Learning to Share – 4 Things to Think About

Posted on July 19, 2018

“Don’t be selfish. Share your toys with your sister, please.”

“Why won’t you share your candy with your brother? It’s not nice to keep it to yourself.”

“You need to share the iPad with Jeffrey. It’s his turn.”

“If you don’t share your things, no one will want to play with you. Let Cathy take a ride on your bike.”

We are constantly nudging our kids to share. When they don’t, we are quick to remind them that their behavior is selfish. Our goal is to teach our kids that by sharing our possessions, we foster connections through consideration, kindness, and generosity. That is how we encourage inclusiveness.

Yet, there are certain other things that we never advocate sharing—things we do not even discuss. These are things that we are preconditioned to consider “private.” This week and next I’ll write about 4 of those things that I believe we must teach our kids to share. As you read about them, please keep an open mind and reflect upon whether or not you yourself are willing to share these with your friends or family.

  1. MONEY: Yes, this is at the top of the list because we are conditioned to believe that if we even talk about money—let alone really share it—we are being egotistical or materialistic. We believe that others will think we are boasting about what we have or complaining about what we don’t. In either case, they’ll take a step away from us. But that’s hardly true. Moreover, if a topic is taboo in discussion, how can we learn more about it and how to grow it? Discussion has to start with the parents—rich or “poor.”

Then comes the next step: Sharing the money we have. Too often we berate our kids, saying:

“This is your money. Why did you give him five dollars?”

“I don’t want you giving away my hard-earned money.”

“Money doesn’t grow on trees. This is for our family and not for you to blow on your friends.”

That’s hardly a way to promote inclusiveness. The oxymoron is that we want our children to be financially intelligent, but we only teach them exclusiveness around money. Why not encourage your kids to share their money just as you encourage them to share candy, toys, or the iPad. Teach them how to wisely keep some for themselves and to share if they see a person in need. Sure, someone may take advantage of this and strong-arm them for a few dollars. Be okay with that. They will learn and grow from it. Teach them the concept of abundance by advocating that there is a great deal of money in the world—enough for all of us to share and enjoy. The more open we are about sharing it, the more we manifest. The only hard lesson we need to press upon our kids is that they must share with humility.

If money is a day-to-day topic of discussion, and we ourselves are not defined by it, neither will our kids be shackled by it. Give your kids the freedom to talk about and share their money. If we want your kids to gain financial intelligence and independence, we must give up everything that will weigh them down.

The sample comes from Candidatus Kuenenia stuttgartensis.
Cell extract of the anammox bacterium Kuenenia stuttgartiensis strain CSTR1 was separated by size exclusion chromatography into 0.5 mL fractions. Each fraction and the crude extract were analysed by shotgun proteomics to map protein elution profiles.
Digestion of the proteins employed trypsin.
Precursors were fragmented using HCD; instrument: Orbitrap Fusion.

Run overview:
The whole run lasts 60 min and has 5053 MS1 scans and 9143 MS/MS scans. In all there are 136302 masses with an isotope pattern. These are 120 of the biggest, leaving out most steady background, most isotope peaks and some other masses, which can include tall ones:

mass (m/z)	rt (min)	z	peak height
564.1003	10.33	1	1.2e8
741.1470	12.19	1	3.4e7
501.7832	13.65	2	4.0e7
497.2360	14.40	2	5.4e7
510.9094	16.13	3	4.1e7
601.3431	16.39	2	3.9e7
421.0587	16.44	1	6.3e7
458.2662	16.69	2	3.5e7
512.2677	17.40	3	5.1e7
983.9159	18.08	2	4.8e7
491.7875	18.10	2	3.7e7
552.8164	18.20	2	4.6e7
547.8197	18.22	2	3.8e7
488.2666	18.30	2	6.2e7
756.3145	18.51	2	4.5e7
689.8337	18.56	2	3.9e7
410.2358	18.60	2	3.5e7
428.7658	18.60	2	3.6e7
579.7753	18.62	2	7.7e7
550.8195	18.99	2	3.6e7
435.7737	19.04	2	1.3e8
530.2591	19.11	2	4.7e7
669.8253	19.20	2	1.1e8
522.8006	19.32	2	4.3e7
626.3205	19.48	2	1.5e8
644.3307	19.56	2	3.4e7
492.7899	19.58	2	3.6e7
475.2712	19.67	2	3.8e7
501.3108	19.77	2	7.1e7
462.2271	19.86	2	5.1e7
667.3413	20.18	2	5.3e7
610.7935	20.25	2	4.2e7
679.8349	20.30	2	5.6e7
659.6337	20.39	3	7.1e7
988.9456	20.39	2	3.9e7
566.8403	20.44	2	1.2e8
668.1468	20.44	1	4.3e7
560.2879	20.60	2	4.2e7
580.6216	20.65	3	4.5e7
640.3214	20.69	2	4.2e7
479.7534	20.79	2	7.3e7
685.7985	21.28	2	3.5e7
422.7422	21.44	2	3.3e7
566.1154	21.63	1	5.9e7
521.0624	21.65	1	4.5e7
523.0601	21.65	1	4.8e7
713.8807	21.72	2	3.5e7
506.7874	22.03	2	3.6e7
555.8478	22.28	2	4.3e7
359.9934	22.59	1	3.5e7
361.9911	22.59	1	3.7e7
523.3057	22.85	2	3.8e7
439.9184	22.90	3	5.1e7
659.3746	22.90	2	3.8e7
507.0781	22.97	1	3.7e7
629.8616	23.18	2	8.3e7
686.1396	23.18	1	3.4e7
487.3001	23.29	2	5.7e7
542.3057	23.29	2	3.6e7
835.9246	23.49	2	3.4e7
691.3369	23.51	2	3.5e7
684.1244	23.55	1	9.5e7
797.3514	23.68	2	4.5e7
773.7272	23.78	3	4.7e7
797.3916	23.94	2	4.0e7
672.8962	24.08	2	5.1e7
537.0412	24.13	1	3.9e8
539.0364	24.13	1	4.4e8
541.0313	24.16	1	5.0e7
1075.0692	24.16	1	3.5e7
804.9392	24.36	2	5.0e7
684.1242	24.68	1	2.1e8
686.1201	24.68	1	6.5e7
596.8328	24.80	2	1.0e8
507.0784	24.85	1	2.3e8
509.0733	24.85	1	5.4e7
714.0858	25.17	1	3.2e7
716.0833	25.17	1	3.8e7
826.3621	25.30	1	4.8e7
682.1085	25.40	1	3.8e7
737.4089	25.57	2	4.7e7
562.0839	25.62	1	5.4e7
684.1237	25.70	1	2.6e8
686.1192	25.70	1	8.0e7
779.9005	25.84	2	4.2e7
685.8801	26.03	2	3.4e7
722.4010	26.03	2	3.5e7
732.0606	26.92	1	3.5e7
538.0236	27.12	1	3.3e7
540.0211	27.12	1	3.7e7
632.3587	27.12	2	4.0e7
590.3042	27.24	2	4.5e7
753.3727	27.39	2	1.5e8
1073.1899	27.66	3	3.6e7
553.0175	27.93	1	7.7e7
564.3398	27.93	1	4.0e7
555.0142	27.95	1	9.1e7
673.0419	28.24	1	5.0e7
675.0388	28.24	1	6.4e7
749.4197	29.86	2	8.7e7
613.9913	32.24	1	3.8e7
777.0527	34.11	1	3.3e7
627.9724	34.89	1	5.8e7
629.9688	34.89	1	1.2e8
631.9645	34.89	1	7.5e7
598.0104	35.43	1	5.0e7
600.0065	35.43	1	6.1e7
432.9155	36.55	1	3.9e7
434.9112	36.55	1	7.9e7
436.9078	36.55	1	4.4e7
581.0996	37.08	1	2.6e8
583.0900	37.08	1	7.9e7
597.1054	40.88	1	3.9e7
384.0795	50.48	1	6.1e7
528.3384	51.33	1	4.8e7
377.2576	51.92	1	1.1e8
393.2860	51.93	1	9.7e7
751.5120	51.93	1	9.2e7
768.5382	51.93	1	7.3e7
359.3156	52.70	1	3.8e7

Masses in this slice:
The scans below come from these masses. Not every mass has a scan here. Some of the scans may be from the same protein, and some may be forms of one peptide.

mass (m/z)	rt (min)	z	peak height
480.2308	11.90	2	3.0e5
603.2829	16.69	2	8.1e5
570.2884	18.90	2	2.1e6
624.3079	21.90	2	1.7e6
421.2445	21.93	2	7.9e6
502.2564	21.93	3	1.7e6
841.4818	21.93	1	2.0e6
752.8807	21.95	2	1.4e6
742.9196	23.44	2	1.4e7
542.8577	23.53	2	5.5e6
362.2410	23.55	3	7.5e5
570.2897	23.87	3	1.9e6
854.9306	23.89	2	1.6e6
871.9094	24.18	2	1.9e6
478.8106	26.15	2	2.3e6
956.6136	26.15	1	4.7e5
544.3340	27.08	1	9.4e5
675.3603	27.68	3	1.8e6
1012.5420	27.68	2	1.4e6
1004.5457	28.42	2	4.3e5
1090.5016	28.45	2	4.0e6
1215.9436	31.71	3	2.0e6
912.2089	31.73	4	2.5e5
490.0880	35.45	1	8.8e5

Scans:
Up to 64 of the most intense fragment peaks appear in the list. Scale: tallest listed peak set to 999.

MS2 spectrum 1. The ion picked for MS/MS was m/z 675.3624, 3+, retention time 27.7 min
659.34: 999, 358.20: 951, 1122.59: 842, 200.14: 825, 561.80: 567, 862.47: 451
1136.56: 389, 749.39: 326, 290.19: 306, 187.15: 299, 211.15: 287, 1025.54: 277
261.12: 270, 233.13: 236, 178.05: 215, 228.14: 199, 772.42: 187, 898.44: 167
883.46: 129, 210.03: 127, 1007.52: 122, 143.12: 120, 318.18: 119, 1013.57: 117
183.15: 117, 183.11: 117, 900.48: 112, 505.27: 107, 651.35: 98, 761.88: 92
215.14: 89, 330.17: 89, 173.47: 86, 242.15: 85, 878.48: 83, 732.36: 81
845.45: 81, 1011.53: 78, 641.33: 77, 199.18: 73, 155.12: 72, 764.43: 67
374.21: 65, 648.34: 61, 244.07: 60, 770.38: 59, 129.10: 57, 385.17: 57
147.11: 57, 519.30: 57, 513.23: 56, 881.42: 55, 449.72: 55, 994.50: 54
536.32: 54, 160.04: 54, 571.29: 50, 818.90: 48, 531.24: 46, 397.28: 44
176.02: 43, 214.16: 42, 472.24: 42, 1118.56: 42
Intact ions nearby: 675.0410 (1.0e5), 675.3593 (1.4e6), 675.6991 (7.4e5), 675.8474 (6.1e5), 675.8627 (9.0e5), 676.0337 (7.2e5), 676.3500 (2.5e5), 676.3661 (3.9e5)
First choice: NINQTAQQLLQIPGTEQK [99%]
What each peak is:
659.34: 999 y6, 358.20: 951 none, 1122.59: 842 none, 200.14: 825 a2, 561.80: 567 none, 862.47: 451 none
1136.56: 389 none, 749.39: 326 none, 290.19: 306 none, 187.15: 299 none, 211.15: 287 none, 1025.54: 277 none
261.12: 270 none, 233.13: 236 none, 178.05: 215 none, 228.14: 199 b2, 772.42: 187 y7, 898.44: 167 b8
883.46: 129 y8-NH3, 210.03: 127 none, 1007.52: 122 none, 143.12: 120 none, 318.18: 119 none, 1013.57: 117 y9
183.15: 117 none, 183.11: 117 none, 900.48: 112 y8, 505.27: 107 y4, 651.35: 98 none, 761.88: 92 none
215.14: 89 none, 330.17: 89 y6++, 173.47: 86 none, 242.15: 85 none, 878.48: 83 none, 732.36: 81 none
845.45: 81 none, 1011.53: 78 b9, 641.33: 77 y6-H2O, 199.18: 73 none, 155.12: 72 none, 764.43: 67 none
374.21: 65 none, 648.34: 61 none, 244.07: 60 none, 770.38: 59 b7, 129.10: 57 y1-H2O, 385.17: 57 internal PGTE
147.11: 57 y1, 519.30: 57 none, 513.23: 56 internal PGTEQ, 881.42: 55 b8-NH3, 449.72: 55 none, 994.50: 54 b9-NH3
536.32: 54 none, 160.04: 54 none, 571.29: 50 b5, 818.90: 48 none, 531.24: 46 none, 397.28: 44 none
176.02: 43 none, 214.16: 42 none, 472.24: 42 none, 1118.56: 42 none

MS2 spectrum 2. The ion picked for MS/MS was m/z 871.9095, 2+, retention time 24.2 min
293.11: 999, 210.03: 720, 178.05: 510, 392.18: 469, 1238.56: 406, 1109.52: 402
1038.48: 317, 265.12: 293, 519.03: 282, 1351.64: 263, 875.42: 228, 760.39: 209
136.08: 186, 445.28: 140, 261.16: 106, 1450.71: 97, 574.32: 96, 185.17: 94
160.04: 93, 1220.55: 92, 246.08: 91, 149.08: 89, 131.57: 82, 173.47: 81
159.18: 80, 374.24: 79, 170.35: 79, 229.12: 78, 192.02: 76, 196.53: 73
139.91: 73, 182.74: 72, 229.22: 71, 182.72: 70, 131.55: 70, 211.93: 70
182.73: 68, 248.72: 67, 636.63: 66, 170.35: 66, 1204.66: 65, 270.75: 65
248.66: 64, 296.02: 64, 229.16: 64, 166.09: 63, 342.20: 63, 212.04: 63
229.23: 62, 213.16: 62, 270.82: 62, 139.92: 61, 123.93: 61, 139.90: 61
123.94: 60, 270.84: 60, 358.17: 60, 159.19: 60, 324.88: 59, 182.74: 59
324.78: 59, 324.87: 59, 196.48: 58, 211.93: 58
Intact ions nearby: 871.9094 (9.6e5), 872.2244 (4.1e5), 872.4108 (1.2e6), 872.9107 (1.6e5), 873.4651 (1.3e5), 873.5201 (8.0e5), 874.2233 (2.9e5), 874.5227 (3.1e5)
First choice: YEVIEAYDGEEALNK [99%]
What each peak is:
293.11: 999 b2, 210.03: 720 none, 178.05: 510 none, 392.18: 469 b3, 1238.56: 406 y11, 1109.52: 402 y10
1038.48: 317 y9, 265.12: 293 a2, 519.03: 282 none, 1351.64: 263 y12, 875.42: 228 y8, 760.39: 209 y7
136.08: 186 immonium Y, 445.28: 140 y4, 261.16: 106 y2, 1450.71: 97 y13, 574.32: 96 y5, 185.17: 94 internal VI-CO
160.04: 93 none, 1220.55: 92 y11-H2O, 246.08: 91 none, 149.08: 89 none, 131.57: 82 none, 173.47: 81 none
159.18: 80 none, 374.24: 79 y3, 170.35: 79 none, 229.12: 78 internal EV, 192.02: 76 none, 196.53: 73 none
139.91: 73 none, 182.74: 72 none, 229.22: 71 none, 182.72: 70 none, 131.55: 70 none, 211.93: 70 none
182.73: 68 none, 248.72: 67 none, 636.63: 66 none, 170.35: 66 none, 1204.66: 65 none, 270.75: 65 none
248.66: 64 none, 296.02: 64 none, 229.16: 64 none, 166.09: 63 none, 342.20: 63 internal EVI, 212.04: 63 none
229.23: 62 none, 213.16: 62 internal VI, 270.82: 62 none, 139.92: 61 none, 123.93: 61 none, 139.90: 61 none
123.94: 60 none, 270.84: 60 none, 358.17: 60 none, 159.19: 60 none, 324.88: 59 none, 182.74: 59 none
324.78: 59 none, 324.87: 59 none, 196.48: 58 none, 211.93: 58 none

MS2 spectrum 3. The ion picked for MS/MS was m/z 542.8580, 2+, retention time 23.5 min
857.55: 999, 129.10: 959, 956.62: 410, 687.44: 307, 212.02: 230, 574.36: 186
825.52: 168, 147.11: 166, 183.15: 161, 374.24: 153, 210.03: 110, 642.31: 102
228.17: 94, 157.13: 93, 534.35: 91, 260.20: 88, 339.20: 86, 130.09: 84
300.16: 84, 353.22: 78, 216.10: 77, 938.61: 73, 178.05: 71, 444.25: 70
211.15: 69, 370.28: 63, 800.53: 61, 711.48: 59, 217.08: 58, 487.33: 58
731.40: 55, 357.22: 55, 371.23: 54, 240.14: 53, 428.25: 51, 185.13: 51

1. TIME: We are living in an age where time has become a commodity. A parent’s’ biggest complaint is “I DON’T HAVE TIME.” We barely have time to get through the day-to-day tasks that we have to do; there is no time to simply be.

The only time we use the word “be” is when we say, “At 4, I have to be at soccer practice,” or “at 6:30 I have to be home for the plumber to repair my broken sink.” All our “being” is attached to a number on the clock. But human beings are not wired to follow the numbers on the clock day in and day out, year after year.

Get yourself and your kids off the clock. You cannot connect with your kids if there is no “free” time. Time will not stop for you. The clock is constantly ticking and moving, as is life. Free up at least five minutes a day for yourself and your kids. I call this tool TAKE 5. Do this for just 30 days, and watch how effective your communication with your kids will become. See the trust factor escalate in your relationship. Watch the arguments deescalate in your home, to be replaced by joy and laughter. Take 5 is a tested tool that will change the trajectory of your relationship with your kids.

But first, in order to do this, you must talk about time. You must sit with your kids and let them know that you will make a conscious effort to get off the clock every day by yourself and with them. Ask them to help by reminding you the first day you fail to Take 5. Trust me, they will! And then magic will happen. They will start to share off-the-clock time with their siblings, friends, and peers. Most importantly, they will learn what unscheduled time feels like. It will give them an inner address to go to when they are overwhelmed and overstretched.

Simply opening up a discussion about time will open up their awareness to it. Start with simple questions like “What do you think about time?” “Does time really fly?” “What would stopping time mean to you?” And then be prepared for a whirlwind discussion.

In our next post, I will share two more important things we must learn to share. If, by then, you have been bold enough to discuss the first two with your kids, leave a comment so that our community can learn through your courage and growth.